Transpiration-retardant properties of picloram (4-amino-3,5,6-trichloropicolinic acid) were evaluated for utility in water conservation projects in the chaparral vegetation type. A subirrigation volumetric technique with potted plants was used to investigate the effects of sequentially applied foliage sprays on shrub live oak (Quercus turbinella). The treatments proceeded from low-dosage and low-volume sprays to high-volume sprays in which the soil was shielded to prevent root uptake. A single spray of 0.56 kg/ha in 93.5 liters (0.5 lb/A in 10 gal) temporarily reduced transpiration approximately 20 percent, without visible leaf injury. Two additional treatments at the same dosage reduced initial transpiration 36 percent and caused 13 percent leaf injury. A fourth treatment of 2.24 kg/ha in 374 liters (2 lb/A in 40 gad reduced initial transpiration 51 percent accompanied by 27 percent leaf injury. A final wetting spray with the same mixture caused rapid and complete reduction in transpiration, but killed all leaves. The antitranspirant effect of picloram at sublethal dosages on shrub live oak is too slight to be hydrologically significant. Forest Sci. 24:217-221.
No Reference information available - sign in for access.
No Citation information available - sign in for access.
No Supplementary Data.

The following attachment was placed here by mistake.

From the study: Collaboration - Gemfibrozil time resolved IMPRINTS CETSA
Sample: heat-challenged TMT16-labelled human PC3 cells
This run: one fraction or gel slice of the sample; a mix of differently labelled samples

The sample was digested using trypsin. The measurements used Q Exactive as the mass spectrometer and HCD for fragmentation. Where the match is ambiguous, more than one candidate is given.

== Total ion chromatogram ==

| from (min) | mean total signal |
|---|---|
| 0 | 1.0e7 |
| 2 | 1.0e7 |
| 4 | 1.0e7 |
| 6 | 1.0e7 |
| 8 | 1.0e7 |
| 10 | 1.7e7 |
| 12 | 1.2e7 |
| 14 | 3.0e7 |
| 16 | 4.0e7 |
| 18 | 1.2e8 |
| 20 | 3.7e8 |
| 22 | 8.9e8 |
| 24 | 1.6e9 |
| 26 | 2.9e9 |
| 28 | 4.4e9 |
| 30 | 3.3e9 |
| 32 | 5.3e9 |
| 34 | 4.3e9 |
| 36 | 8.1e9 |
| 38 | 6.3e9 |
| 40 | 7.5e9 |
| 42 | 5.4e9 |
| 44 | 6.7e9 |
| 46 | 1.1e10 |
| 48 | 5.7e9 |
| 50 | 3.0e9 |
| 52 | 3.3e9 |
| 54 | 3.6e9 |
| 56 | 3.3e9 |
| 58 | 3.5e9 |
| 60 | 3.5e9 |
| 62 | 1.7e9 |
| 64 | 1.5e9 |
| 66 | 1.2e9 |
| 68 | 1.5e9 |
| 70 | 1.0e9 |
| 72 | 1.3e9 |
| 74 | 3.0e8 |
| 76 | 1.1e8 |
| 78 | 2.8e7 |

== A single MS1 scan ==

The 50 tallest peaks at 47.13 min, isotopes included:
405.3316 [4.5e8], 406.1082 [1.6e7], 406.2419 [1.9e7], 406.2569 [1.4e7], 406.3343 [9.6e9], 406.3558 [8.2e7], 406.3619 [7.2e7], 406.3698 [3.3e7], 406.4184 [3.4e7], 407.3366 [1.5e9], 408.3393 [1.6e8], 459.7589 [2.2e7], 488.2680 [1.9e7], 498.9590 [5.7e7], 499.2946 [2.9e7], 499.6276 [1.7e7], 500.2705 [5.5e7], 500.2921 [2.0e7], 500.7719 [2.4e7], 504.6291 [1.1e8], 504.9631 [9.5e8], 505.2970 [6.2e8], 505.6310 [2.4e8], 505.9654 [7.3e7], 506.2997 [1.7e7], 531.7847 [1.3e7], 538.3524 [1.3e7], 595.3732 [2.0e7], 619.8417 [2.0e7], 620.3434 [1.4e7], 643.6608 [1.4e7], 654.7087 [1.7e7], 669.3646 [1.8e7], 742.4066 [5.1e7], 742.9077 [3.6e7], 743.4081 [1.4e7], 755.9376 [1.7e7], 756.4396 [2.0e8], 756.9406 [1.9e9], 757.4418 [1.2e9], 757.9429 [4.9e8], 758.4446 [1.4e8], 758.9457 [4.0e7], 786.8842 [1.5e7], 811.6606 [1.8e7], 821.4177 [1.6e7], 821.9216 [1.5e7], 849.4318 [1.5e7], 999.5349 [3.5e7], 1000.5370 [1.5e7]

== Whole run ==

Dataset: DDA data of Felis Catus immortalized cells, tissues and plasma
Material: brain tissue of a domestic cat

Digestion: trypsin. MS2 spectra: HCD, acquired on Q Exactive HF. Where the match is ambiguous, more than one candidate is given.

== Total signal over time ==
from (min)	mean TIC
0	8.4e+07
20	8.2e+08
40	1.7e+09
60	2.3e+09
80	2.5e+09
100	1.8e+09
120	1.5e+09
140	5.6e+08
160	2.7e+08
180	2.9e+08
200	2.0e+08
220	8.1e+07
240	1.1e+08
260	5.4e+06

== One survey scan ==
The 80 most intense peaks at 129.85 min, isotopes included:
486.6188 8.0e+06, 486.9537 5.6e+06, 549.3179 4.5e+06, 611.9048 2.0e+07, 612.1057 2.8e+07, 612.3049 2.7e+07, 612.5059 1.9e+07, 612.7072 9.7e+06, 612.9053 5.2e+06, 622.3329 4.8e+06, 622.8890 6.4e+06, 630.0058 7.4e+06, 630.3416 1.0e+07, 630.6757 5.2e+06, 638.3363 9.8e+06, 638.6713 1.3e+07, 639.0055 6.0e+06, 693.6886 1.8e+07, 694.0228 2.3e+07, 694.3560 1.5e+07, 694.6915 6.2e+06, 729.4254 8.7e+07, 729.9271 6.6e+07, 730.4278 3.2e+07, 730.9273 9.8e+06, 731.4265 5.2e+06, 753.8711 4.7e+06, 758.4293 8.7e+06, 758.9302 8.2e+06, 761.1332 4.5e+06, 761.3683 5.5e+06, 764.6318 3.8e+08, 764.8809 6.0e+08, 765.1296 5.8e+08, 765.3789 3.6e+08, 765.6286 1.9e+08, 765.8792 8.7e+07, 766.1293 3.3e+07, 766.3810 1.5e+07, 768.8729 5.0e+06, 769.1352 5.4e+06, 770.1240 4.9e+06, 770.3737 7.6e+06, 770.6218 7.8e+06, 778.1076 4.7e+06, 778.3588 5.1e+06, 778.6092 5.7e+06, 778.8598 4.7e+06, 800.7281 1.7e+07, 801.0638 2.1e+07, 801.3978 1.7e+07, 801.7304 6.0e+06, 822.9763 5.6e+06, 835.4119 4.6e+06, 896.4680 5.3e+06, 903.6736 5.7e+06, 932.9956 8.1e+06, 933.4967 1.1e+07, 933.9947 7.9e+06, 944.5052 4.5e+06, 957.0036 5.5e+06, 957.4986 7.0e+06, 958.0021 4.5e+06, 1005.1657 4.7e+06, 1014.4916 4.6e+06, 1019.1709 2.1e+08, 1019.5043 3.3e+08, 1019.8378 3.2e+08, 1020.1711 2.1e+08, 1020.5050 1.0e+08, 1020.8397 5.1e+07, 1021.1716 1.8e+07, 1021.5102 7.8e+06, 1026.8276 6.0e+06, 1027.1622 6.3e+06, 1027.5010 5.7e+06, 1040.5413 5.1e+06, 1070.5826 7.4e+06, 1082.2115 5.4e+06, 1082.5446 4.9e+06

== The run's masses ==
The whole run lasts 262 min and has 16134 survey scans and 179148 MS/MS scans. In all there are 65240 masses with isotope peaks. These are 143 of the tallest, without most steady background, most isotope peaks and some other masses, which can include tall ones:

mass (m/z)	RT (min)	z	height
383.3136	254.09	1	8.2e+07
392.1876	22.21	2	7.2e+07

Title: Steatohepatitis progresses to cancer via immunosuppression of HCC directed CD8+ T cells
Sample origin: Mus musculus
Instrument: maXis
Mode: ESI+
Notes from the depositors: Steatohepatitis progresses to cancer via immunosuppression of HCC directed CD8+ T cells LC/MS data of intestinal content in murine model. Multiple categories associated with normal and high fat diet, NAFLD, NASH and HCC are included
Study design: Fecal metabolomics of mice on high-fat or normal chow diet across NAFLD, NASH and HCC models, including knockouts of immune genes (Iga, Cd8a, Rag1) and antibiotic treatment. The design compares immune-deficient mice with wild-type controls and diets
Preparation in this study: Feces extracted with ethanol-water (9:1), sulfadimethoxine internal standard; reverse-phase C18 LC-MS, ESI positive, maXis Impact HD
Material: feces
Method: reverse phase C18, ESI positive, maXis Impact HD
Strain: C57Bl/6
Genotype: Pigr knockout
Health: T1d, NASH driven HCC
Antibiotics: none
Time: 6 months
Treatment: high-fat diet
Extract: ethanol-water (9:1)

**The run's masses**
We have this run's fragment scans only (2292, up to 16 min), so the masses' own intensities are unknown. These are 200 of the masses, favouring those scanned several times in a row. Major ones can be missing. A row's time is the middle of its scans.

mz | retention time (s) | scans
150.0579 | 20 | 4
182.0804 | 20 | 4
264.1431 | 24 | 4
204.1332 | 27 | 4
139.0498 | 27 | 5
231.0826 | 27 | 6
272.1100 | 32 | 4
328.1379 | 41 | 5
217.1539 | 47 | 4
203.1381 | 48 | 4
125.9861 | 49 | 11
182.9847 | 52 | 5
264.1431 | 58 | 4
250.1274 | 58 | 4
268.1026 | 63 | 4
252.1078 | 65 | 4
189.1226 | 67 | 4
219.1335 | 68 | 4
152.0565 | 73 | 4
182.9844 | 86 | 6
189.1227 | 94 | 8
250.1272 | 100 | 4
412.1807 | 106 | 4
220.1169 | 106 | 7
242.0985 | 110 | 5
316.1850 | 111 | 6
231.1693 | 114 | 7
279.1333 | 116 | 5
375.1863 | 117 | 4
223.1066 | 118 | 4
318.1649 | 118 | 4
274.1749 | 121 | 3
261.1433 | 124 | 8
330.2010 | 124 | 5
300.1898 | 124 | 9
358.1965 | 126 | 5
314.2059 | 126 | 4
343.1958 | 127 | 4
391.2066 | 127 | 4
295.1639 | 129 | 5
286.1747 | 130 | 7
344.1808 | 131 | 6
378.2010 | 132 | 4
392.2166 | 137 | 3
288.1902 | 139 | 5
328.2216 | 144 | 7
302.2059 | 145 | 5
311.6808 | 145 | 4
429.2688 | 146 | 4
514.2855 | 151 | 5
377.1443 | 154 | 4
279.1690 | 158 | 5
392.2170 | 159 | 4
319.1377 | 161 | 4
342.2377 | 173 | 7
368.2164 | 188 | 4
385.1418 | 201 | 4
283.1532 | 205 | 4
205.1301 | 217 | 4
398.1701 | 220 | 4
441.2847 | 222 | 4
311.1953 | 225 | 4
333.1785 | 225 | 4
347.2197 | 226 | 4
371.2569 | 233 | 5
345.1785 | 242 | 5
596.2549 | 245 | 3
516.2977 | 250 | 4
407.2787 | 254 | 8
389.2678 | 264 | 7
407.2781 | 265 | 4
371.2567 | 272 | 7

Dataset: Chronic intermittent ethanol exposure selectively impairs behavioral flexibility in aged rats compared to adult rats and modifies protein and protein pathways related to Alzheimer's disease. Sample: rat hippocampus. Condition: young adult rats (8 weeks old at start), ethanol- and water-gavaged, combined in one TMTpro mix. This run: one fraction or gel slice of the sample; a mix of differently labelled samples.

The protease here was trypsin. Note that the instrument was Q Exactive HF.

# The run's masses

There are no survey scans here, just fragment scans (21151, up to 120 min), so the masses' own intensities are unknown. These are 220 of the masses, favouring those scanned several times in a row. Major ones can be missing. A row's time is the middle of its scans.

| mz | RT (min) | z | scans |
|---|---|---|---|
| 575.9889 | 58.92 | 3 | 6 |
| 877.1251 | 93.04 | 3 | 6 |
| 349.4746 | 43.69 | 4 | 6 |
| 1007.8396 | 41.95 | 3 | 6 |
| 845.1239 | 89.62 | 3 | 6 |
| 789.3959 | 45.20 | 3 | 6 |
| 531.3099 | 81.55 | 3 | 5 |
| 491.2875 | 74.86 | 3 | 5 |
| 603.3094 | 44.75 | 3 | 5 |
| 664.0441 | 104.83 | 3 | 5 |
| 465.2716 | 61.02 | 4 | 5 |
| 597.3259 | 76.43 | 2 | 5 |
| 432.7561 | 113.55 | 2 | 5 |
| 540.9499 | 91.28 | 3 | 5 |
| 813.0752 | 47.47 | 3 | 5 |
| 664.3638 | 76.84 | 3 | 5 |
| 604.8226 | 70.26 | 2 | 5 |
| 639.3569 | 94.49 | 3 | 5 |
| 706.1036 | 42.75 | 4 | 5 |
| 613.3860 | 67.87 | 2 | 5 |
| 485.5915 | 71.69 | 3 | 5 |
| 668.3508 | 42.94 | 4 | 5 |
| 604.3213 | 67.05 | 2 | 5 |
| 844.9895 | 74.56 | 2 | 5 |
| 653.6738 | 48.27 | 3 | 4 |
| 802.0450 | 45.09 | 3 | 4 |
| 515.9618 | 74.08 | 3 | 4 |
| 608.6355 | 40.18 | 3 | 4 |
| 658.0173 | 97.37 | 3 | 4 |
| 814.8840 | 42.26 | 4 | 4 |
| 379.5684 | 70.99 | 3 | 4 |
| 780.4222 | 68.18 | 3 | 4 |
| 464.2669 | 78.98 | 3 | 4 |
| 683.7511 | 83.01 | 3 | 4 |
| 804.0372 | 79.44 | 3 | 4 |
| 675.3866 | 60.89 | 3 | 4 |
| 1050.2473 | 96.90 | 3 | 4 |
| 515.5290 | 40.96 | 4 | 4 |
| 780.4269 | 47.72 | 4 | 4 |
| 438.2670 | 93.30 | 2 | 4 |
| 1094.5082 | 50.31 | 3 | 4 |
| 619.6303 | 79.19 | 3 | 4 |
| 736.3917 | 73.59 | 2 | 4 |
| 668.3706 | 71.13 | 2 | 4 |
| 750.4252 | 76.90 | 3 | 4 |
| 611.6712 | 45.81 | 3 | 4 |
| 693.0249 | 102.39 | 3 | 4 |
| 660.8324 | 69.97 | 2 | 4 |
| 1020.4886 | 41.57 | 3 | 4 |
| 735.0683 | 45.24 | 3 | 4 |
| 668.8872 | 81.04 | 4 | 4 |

water yield improvement
Document Type: Miscellaneous
Plant Physiologist at the Forestry Sciences Laboratory, Rocky Mountain Forest and Range Experiment Station, USDA Forest Service, Tempe, Arizona 85281, in cooperation with Arizona State University
Publication date: 1978-06-01
More about this publication?
is a peer-reviewed journal publishing fundamental and applied research that explores all aspects of natural and social sciences as they apply to the function and management of the forested ecosystems of the world. Topics include silviculture, forest management, biometrics, economics, entomology & pathology, fire & fuels management, forest ecology, genetics & tree improvement, geospatial technologies, harvesting & utilization, landscape ecology, operations research, forest policy, physiology, recreation, social sciences, soils & hydrology, and wildlife management. Forest Science is published bimonthly in February, April, June, August, October, and December.
2016 Impact Factor: 1.782 (Rank 17/64 in forestry)Average time from submission to first decision:
June 1, 2016 to Feb. 28, 2017 Also published by SAF: Journal of Forestry Other SAF Publications
- Submit a Paper
- Membership Information
- Author Guidelines
- Ingenta Connect is not responsible for the content or availability of external websites